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Environmental Biology & Genetics Applied Genetics M r G R D a v i d s o n.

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Presentation on theme: "Environmental Biology & Genetics Applied Genetics M r G R D a v i d s o n."— Presentation transcript:

1 Environmental Biology & Genetics Applied Genetics M r G R D a v i d s o n

2 Saturday, May 02, 20152Mr G Davidson Selective Breeding (Animals)  Selective breeding is the selection of individuals, by man, with desirable characteristics and allowing them to breed.  Individuals with undesirable characteristics are not allowed to breed.

3 Saturday, May 02, 20153Mr G Davidson Selective Breeding (Animals)  Over a number of generations a significant improvement in the characteristics can be seen.  e.g. the milk yield of dairy cattle has increased about three-fold in the last century.

4 Saturday, May 02, 20154Mr G Davidson Selective Breeding (Animals)  Many environmental factors which influenced how a species evolved were removed when man domesticated or cultivated them.  e.g. animals were provided with food.  Animals were protected from predators.  This allowed them to grow bigger and faster.

5 Saturday, May 02, 20155Mr G Davidson Selective Breeding (Animals) Animal Characteristic Selected SheepWool quality DogsAppearance, speed, ability CattleBeef, milk yield HorsesStrength, speed PigsGrowth rate

6 Saturday, May 02, 20156Mr G Davidson Selective Breeding (Plants)  Man has also been selectively breeding plants.  Superior varieties have been selected for breeding purposes.  This has been achieved in maize plants (sweet corn).

7 Saturday, May 02, 20157Mr G Davidson Selective Breeding (Plants)  Selected varieties are crossed in a process called hybridisation.  The offspring, called hybrids, are fertile and these can then be further subjected to selective breeding.

8 Saturday, May 02, 20158Mr G Davidson Limitations of Selective Breeding  Selective breeding relies on sexual reproduction which can cause problems for plant breeders such as:  The desired characteristics may not be present.  It is a long slow process.  Fertilisation is not always guaranteed.

9 Saturday, May 02, 20159Mr G Davidson Genetic Engineering  Genetic engineering is the transfer of DNA from one type of organism to another.  The first organisms to have this done successfully were bacteria.  Bacteria have one large chromosome in a ring and more smaller rings called plasmids.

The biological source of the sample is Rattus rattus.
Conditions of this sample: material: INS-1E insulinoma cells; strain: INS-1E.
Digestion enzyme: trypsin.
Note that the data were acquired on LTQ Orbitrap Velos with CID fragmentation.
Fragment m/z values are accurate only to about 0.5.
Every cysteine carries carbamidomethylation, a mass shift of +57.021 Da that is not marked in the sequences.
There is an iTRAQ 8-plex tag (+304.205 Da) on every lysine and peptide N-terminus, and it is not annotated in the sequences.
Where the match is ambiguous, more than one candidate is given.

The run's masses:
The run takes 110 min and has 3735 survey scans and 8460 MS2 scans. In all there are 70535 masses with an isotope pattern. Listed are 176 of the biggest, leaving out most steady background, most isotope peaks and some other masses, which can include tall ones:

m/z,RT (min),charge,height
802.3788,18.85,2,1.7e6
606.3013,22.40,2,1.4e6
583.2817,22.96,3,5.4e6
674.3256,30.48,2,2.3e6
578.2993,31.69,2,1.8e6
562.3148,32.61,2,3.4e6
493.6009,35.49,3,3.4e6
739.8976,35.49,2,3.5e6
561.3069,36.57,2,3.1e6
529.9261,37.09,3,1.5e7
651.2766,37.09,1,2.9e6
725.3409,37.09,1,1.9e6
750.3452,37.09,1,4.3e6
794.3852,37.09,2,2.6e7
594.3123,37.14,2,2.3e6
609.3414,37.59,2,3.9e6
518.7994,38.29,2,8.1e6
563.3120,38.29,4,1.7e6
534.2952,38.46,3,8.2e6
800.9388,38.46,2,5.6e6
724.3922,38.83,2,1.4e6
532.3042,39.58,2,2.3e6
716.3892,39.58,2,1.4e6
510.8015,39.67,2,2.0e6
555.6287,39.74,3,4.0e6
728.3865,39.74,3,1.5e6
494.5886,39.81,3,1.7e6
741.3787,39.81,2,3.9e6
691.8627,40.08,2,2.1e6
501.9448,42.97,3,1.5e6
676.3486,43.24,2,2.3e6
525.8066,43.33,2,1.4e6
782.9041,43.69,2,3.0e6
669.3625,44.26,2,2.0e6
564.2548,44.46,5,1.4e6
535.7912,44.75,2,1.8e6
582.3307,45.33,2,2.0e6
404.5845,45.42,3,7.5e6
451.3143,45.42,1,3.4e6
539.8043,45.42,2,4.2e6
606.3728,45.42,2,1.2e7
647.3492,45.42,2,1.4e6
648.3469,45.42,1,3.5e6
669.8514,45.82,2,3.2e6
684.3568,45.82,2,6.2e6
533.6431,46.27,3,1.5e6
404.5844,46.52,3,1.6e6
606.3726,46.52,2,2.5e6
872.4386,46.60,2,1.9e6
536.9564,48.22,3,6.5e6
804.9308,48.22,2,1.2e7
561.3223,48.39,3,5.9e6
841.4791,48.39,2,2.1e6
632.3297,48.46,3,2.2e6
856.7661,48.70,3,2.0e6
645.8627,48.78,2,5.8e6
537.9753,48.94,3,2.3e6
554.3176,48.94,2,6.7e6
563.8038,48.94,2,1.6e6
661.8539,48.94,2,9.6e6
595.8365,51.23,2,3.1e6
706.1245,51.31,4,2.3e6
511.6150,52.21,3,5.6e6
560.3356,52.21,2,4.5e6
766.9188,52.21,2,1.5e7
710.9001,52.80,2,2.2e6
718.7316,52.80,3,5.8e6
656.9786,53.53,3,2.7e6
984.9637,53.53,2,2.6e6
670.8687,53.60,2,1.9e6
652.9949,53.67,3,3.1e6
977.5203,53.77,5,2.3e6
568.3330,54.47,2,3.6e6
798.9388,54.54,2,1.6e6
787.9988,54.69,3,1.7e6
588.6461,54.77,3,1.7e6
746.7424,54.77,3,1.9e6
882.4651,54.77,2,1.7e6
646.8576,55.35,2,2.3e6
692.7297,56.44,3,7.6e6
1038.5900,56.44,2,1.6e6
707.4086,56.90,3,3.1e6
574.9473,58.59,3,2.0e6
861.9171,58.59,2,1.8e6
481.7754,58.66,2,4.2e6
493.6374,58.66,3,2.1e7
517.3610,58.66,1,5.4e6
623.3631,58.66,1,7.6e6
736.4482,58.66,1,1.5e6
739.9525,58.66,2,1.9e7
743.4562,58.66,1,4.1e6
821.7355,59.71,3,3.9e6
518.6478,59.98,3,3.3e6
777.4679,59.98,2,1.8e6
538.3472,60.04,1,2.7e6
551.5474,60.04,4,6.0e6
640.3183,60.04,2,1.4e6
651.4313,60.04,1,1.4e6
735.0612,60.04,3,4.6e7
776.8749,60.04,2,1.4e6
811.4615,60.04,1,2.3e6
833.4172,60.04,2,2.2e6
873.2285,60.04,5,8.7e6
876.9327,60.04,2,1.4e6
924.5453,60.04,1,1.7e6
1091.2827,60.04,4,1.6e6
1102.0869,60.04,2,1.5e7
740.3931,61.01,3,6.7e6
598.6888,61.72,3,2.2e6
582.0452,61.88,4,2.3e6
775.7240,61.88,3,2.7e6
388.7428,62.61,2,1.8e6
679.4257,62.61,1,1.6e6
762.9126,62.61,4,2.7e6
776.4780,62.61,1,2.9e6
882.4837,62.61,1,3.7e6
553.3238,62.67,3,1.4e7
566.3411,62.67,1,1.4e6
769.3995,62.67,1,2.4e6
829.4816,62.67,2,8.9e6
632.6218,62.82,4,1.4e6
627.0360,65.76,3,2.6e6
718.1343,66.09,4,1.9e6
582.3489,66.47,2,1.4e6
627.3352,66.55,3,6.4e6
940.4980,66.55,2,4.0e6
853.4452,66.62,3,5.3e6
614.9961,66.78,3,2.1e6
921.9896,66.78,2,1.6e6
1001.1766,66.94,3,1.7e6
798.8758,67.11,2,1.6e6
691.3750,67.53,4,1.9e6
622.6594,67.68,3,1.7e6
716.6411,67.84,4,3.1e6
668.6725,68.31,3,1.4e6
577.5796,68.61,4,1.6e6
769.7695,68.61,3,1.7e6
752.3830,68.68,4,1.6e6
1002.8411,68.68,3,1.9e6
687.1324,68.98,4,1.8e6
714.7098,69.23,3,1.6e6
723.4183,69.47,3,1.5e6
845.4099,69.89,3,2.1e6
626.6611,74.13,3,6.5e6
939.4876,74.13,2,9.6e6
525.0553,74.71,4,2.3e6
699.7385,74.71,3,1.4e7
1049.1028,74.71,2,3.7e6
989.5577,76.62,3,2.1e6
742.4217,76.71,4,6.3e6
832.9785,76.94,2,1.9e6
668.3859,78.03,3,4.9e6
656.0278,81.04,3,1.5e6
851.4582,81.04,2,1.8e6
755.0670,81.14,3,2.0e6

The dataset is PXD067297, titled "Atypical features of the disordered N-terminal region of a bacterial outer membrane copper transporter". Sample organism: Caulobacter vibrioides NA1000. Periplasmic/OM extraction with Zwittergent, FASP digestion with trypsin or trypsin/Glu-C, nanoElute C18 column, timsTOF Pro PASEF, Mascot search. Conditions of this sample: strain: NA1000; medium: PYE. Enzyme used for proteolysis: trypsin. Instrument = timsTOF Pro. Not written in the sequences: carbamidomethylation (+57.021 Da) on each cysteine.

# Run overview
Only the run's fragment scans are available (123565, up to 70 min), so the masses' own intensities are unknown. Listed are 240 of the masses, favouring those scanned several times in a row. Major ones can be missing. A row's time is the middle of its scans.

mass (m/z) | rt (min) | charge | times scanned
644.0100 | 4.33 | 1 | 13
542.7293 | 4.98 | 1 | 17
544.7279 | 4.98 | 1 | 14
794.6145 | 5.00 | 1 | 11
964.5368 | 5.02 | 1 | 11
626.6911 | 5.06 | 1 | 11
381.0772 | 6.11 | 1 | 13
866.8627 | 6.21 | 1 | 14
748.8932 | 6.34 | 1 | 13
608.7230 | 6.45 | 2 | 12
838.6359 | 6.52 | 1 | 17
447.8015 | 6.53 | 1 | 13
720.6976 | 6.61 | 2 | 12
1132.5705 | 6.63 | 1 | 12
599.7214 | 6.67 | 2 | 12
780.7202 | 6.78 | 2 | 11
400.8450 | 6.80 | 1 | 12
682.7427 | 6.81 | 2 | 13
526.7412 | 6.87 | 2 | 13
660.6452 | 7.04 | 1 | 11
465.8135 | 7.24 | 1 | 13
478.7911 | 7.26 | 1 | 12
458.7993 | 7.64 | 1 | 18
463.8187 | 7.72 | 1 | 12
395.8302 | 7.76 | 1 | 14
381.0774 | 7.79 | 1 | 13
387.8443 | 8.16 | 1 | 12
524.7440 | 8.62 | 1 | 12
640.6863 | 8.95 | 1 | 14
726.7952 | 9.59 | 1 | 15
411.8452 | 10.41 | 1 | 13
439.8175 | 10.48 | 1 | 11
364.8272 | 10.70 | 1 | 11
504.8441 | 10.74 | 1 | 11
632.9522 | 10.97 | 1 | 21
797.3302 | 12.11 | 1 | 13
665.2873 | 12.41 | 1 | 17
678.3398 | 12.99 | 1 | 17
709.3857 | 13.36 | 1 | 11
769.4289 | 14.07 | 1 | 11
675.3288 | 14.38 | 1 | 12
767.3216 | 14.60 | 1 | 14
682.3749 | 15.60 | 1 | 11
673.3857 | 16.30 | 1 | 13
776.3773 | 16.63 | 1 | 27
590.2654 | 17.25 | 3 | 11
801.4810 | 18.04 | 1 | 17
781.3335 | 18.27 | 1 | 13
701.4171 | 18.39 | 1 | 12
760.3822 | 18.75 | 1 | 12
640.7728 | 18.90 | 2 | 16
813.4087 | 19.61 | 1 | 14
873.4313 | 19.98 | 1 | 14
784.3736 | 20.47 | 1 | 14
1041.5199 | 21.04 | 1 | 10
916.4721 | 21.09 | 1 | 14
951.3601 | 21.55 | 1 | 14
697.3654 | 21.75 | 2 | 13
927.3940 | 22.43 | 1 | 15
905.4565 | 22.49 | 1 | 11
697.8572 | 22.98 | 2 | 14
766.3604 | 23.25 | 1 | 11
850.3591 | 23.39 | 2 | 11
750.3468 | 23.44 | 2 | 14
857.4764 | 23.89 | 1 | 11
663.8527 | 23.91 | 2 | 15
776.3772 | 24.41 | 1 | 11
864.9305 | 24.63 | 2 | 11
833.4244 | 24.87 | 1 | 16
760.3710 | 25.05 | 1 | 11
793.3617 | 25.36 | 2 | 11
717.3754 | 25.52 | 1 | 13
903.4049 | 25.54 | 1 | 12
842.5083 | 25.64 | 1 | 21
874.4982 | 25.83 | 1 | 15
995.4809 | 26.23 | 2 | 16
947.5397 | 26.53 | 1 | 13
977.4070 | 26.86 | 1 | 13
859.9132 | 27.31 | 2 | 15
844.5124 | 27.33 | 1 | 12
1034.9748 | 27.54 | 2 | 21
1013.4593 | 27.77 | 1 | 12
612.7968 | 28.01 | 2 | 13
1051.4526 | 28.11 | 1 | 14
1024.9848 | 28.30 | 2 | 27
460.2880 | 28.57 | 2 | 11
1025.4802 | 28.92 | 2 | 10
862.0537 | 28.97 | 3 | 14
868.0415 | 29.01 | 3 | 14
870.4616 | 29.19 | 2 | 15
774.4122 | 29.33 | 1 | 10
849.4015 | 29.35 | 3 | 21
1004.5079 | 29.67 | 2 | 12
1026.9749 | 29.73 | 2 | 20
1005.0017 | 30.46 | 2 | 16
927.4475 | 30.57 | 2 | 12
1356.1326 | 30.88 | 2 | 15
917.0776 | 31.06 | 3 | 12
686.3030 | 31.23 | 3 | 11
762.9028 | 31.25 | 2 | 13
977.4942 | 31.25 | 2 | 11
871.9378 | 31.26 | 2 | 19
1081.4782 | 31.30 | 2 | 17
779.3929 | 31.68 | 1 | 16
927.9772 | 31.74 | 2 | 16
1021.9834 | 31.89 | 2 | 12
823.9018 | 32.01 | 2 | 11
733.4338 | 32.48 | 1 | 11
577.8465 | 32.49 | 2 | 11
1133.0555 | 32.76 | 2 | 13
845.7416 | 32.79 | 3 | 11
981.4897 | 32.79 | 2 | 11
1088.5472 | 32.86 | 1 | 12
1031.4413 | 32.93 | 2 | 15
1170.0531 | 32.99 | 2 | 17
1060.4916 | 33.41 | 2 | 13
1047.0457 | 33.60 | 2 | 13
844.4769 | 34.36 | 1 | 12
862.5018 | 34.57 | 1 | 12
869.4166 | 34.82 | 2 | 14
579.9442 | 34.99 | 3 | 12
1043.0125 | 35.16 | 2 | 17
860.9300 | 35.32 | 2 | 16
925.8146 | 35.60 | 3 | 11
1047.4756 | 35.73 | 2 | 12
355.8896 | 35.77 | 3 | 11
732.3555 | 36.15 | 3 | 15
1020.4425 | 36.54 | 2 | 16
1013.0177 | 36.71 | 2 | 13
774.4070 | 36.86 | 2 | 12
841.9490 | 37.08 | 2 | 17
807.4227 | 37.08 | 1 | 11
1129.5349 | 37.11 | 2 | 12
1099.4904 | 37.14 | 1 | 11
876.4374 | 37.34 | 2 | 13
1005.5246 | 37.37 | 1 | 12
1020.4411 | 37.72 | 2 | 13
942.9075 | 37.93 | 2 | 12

10 Saturday, May 02, Mr G Davidson Genetic Engineering  The genes on the chromosomes code for certain proteins.  A useful gene can be removed from one organism and inserted into a plasmid, and the bacterium will now be able to produce the protein in a different organism, e.g. human insulin.

11 Saturday, May 02, Mr G Davidson Genetic Engineering

12 Saturday, May 02, Mr G Davidson Advantages of Genetic Engineering over Selective Breeding Genetic Engineering Selective Breeding Completely different species can be combined Only the same or very closely related species can be bred together Only desired characteristics are produced Some undesirable characteristics can show up Only takes one generation to get desired results Can take many generations to get desired results Large quantities of protein produced Limited quantities of protein produced Easier to purifyHarder to purify Less contaminationHigh risk of contamination

13 Saturday, May 02, Mr G Davidson Disadvantages of Genetic Engineering  Inserting genes into animals and plants has proved to be very difficult.  Some complex proteins can only be made by plants or animals.  Only a few plants have been found that will accept the plasmids carrying the foreign gene.

14 Saturday, May 02, Mr G Davidson Disadvantages of Genetic Engineering  Viruses have been used to insert genes but viruses can often cause harm to the cells.  Syringes and projectiles have been used to insert the genes, but they often damage the cells, and often the inserted genes either only work for a short time or don’t work at all.

15 Saturday, May 02, Mr G Davidson Disadvantages of Genetic Engineering  Sometimes an inserted gene can alter the biochemistry of the animal it is inserted into, and the result is harmful by-products being released.  These side effects can be very difficult to detect and may even be longer term.

16 Saturday, May 02, Mr G Davidson Insulin Production  The transferring of genes from one organism to another has lead to some very useful products being made.  One excellent example of this is the production of human insulin.  Insulin is a protein made in the pancreas which is a chemical messenger called a hormone.

17 Saturday, May 02, Mr G Davidson Insulin Production  It acts on cells in the liver to convert excess sugar in the blood to glycogen which is then stored in the liver.  Glycogen is a large insoluble molecule which can later be broken down to release the glucose when the body needs it.